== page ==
At the second read of our resolution, members were allowed to speak for or against the resolution and were permitted to ask questions, though this happened at different times, and time overall was limited. If you want your voice heard, it’s imperative that you place yourself on the stack (i.e., the process we use to organize comments) immediately. Technically, the bylaws identifies an opportunity to introduce amendments to resolutions, but that didn’t happen for ours, and the process is not intuitive. If you are a new member, or even a long-term one who is new to these sorts of procedures, you would be unaware such a thing was a possibility.

The Comment Period and the Vote

Following the second read, we moved to a comment period where members could submit statements in support or against the resolution.

The comment period for changing the voting system for delegates at the national convention to approval voting, for example, was only a few days, and instructions were only posted on Slack. Only 12 members submitted statements in support (all were Steering members or in their direct sphere of influence), and no one submitted statements against the initiative.

We frankly do not have mechanisms to confidently reach even a simple majority of our 2400-member base, let alone get them to comment on resolutions. The Community & Solidarity Caucus is working to address this with an upcoming resolution that would extend the comment period by a week (see here), but more work needs to be done to expand our democracy in this area. 

Finally, we reached the voting phase. Although our local boasts 2400 members, only about 8% recorded a vote (198 /2400). This low turnout is sadly too common. The recent delegate election for the National Election, which itself ran 58 candidates, only counted 247 voters (247/2400), which is about a 10% turnout rate.

These turnout figures suggest to me that we have an engaged membership (and by that, meaning a membership plugged into our communications) somewhere between 8 to 10% of the total chapter’s membership, or around some 200 members. This state of affairs leads to a situation where a small coalition can easily capture votes by using social clout to reach out to the 2,200 unengaged members using either their own private whip lists or preexisting social circles, which is a testament to the social capital of long-standing organizers.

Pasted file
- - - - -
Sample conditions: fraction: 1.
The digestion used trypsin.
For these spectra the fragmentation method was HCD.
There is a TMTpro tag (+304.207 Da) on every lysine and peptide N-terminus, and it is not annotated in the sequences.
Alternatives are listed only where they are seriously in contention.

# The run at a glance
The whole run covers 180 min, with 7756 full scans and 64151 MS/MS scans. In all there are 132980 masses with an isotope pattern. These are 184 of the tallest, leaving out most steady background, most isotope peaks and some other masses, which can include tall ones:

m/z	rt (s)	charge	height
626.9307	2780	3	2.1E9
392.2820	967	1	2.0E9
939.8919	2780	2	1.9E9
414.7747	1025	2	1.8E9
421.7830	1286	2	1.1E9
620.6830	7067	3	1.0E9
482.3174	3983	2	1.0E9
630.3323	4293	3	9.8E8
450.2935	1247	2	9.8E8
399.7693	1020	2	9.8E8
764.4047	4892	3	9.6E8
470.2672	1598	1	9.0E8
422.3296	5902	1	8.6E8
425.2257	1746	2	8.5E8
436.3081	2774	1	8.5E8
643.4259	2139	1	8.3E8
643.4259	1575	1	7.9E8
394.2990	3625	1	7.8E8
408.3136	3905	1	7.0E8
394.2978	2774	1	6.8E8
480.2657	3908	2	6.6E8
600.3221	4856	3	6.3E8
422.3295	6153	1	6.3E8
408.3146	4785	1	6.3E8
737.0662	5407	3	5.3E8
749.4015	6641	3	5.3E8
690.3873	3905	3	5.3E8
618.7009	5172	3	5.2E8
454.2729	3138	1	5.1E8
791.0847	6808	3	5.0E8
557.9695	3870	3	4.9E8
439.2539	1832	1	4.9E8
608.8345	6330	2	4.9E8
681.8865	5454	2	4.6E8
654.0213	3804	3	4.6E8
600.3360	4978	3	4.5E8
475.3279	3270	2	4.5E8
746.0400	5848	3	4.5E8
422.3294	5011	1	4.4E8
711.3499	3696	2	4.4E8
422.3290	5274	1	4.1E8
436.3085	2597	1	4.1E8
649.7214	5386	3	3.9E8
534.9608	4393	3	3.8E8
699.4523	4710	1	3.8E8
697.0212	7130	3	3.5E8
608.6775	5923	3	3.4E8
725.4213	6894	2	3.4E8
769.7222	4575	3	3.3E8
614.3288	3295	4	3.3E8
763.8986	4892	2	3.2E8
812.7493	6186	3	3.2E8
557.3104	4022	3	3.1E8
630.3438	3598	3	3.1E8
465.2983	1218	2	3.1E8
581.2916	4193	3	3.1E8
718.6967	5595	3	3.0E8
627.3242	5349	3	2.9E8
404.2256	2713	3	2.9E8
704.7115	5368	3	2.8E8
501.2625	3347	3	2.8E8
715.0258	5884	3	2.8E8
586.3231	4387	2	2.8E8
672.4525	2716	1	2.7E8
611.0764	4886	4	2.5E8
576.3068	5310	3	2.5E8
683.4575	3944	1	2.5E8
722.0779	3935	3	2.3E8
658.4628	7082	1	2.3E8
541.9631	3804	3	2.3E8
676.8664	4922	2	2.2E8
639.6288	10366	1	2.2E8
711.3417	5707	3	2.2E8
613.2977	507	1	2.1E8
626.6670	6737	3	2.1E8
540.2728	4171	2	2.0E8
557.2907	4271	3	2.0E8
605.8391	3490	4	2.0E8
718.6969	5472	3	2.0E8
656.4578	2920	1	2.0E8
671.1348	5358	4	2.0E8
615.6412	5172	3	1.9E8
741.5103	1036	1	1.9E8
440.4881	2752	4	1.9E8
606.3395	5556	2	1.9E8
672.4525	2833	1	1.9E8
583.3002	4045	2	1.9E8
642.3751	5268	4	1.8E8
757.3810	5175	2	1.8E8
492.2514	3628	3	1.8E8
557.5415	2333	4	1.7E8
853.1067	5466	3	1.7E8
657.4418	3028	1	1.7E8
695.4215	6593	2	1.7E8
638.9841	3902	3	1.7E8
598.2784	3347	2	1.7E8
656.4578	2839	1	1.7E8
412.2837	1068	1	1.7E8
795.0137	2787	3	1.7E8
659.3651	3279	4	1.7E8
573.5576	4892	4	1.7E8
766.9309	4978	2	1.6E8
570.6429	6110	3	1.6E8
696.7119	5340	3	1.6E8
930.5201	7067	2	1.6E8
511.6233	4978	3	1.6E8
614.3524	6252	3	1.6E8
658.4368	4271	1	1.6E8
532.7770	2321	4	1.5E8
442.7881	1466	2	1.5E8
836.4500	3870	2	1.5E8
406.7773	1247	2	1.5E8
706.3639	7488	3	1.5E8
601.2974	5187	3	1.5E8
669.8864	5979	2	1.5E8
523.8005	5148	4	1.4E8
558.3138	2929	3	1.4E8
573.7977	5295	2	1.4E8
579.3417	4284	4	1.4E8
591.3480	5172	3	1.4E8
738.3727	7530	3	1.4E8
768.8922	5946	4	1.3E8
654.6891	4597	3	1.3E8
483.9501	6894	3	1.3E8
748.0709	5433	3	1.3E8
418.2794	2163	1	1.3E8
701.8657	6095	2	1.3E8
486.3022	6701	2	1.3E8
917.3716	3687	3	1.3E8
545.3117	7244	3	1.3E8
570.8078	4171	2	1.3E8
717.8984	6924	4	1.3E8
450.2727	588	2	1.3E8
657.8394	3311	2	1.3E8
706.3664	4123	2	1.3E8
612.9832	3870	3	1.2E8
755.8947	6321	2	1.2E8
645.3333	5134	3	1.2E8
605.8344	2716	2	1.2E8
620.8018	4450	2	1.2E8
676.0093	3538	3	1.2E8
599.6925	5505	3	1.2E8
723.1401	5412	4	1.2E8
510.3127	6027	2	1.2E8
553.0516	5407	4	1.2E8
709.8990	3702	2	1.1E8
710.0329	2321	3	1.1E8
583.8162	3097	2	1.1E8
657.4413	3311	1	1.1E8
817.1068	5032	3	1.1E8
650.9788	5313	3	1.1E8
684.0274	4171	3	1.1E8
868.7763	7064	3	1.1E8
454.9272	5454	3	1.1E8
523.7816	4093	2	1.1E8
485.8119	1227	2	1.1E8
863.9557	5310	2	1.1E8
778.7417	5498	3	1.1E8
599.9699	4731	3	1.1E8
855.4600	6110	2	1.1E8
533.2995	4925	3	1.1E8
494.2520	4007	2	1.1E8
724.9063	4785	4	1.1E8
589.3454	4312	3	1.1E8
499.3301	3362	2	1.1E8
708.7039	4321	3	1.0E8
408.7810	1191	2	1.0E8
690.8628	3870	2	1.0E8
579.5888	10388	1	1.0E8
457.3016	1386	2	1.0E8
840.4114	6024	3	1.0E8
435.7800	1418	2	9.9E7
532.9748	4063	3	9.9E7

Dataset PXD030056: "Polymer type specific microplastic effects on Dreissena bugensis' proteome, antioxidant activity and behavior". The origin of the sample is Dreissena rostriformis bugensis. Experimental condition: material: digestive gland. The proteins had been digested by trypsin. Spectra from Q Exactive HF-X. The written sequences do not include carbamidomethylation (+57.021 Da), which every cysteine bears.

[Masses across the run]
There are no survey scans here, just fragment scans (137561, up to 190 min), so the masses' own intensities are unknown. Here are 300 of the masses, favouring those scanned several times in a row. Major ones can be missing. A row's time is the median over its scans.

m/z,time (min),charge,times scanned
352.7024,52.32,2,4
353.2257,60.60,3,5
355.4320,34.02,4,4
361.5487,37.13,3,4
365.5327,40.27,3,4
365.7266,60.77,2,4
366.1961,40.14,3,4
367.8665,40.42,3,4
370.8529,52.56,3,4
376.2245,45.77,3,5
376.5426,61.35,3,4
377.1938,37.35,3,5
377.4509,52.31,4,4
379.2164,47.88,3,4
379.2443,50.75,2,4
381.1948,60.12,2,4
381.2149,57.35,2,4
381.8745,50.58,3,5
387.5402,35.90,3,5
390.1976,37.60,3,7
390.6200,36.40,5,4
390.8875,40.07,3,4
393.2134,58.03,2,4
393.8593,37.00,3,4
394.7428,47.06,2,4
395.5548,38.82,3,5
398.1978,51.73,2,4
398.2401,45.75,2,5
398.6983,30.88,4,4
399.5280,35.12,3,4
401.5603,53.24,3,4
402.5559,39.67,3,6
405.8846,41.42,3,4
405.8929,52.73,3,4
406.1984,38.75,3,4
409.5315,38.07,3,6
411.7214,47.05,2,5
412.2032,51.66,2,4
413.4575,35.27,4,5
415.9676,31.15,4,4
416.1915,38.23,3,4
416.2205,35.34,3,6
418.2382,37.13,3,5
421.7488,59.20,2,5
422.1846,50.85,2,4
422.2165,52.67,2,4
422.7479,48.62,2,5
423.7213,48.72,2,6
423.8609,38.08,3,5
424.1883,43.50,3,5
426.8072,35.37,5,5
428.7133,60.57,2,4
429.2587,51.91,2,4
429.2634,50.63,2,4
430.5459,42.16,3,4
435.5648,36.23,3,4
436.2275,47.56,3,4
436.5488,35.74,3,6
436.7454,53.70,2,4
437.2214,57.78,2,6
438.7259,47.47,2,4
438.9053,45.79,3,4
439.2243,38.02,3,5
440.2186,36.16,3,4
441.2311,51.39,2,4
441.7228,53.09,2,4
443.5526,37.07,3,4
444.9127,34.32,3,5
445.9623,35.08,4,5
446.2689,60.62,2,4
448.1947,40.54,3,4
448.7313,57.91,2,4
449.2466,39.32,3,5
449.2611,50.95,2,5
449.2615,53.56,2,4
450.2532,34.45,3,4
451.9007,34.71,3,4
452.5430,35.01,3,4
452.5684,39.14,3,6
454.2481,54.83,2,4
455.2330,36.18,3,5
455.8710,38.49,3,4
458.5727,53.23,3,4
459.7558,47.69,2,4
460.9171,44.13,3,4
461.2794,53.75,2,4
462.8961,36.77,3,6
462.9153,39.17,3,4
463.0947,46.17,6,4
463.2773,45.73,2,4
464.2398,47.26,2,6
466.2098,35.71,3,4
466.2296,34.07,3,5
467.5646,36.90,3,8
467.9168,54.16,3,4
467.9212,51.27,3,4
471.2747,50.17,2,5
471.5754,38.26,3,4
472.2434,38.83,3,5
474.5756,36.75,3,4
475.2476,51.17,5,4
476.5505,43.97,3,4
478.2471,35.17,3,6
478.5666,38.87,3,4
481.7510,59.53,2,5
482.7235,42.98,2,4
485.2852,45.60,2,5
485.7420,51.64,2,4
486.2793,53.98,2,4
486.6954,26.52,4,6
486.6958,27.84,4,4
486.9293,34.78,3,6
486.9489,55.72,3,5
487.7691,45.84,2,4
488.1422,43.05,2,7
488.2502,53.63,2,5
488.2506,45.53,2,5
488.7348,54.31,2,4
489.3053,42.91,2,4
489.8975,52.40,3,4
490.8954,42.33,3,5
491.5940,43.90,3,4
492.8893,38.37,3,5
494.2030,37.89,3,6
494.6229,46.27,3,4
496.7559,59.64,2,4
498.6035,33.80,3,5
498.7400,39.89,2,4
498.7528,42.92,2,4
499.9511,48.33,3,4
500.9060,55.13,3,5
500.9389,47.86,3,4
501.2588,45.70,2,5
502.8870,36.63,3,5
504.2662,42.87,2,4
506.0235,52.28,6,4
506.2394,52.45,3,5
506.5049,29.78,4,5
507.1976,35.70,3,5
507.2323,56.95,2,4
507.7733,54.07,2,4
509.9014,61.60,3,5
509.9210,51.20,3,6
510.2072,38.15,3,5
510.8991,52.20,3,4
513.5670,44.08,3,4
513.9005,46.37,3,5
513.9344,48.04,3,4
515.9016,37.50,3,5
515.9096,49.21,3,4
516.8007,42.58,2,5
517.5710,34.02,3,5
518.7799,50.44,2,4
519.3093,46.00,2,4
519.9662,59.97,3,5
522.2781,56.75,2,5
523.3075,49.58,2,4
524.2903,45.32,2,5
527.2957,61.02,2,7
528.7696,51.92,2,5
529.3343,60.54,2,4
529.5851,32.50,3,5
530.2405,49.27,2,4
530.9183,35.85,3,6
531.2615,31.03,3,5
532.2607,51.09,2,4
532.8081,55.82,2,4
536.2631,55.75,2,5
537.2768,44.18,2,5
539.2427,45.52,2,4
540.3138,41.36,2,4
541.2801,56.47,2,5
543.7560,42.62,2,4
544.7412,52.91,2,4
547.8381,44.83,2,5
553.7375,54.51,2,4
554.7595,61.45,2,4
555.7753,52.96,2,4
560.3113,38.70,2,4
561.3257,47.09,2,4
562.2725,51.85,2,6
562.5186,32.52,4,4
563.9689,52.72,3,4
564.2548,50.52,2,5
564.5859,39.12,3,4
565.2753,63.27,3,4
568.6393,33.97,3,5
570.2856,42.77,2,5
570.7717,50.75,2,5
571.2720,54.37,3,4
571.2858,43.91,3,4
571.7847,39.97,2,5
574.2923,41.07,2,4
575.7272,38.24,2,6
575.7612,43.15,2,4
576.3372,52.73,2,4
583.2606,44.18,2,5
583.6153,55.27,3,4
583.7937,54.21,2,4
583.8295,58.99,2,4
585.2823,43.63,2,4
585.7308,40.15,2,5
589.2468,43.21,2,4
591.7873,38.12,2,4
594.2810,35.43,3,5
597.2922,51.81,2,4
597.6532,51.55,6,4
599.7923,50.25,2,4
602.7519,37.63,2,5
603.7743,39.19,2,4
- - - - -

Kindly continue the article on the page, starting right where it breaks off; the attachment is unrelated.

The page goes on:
Since, however, current communication apparatuses limit space for competitors to reach out to the vast majority of the chapter, and it's not exactly practical to go up to random people and ask them if they are in the DSA, this creates a hurdle for any new or old members who are not as plugged in to internal organizing. There are not many opportunities to reach out to people. The delegate election, for example, only had a new Slack channel and a happy hour at the tail end of the election, and that again overvalues established organizers with deep networks (as well as people who can make the trip to DC on a Sunday). 

Ultimately our resolution meets this pattern. It passed with 175 votes in favor, 19 against, and 4 abstentions, and its authors were longstanding members of the chapter with a deep base. This is the norm our chapter has created, and it’s one our caucus has every intention of tackling in the future. 

Looking Ahead

The journey to pass this resolution wasn’t easy, but it highlights the importance of each member’s involvement. We strive to be a working-class movement, and we need the voice and effort of every member to ensure our organization is truly representative of the diversity of the working-class.

To their credit, the steering committee has moved quickly on implementing the proposed resolution. Beyond committing to just setting up a virtual component, the steering committee approved a plan — which members outside of the caucus proposed — to invest in AV equipment and to develop a broadcasting protocol. Members will be trained in implementing this proposal, in the process developing a specialized skillset across our member base. Skills development represents a secondary boon from this new commitment to accessibility, as is investment in shared capital (AV equipment) that can be extended to enrich other areas of our chapter's organizing.

We believe this victory is just the beginning. Our caucus aims to make our chapter’s processes even more accessible, and we are asking for your help. We have an upcoming resolution to make the comment period more accessible, and we are soliciting chapter support. We also invite those interested in improving our chapter's operations and function to join our Community & Solidarity Caucus if you would like to learn more.

Internal politics can be daunting and uncomfortable, but navigating through these systems is imperative for building a collective future. As we move forward, we’re committed to making these processes more understandable, more accessible, and more representative of the diverse voices within our community.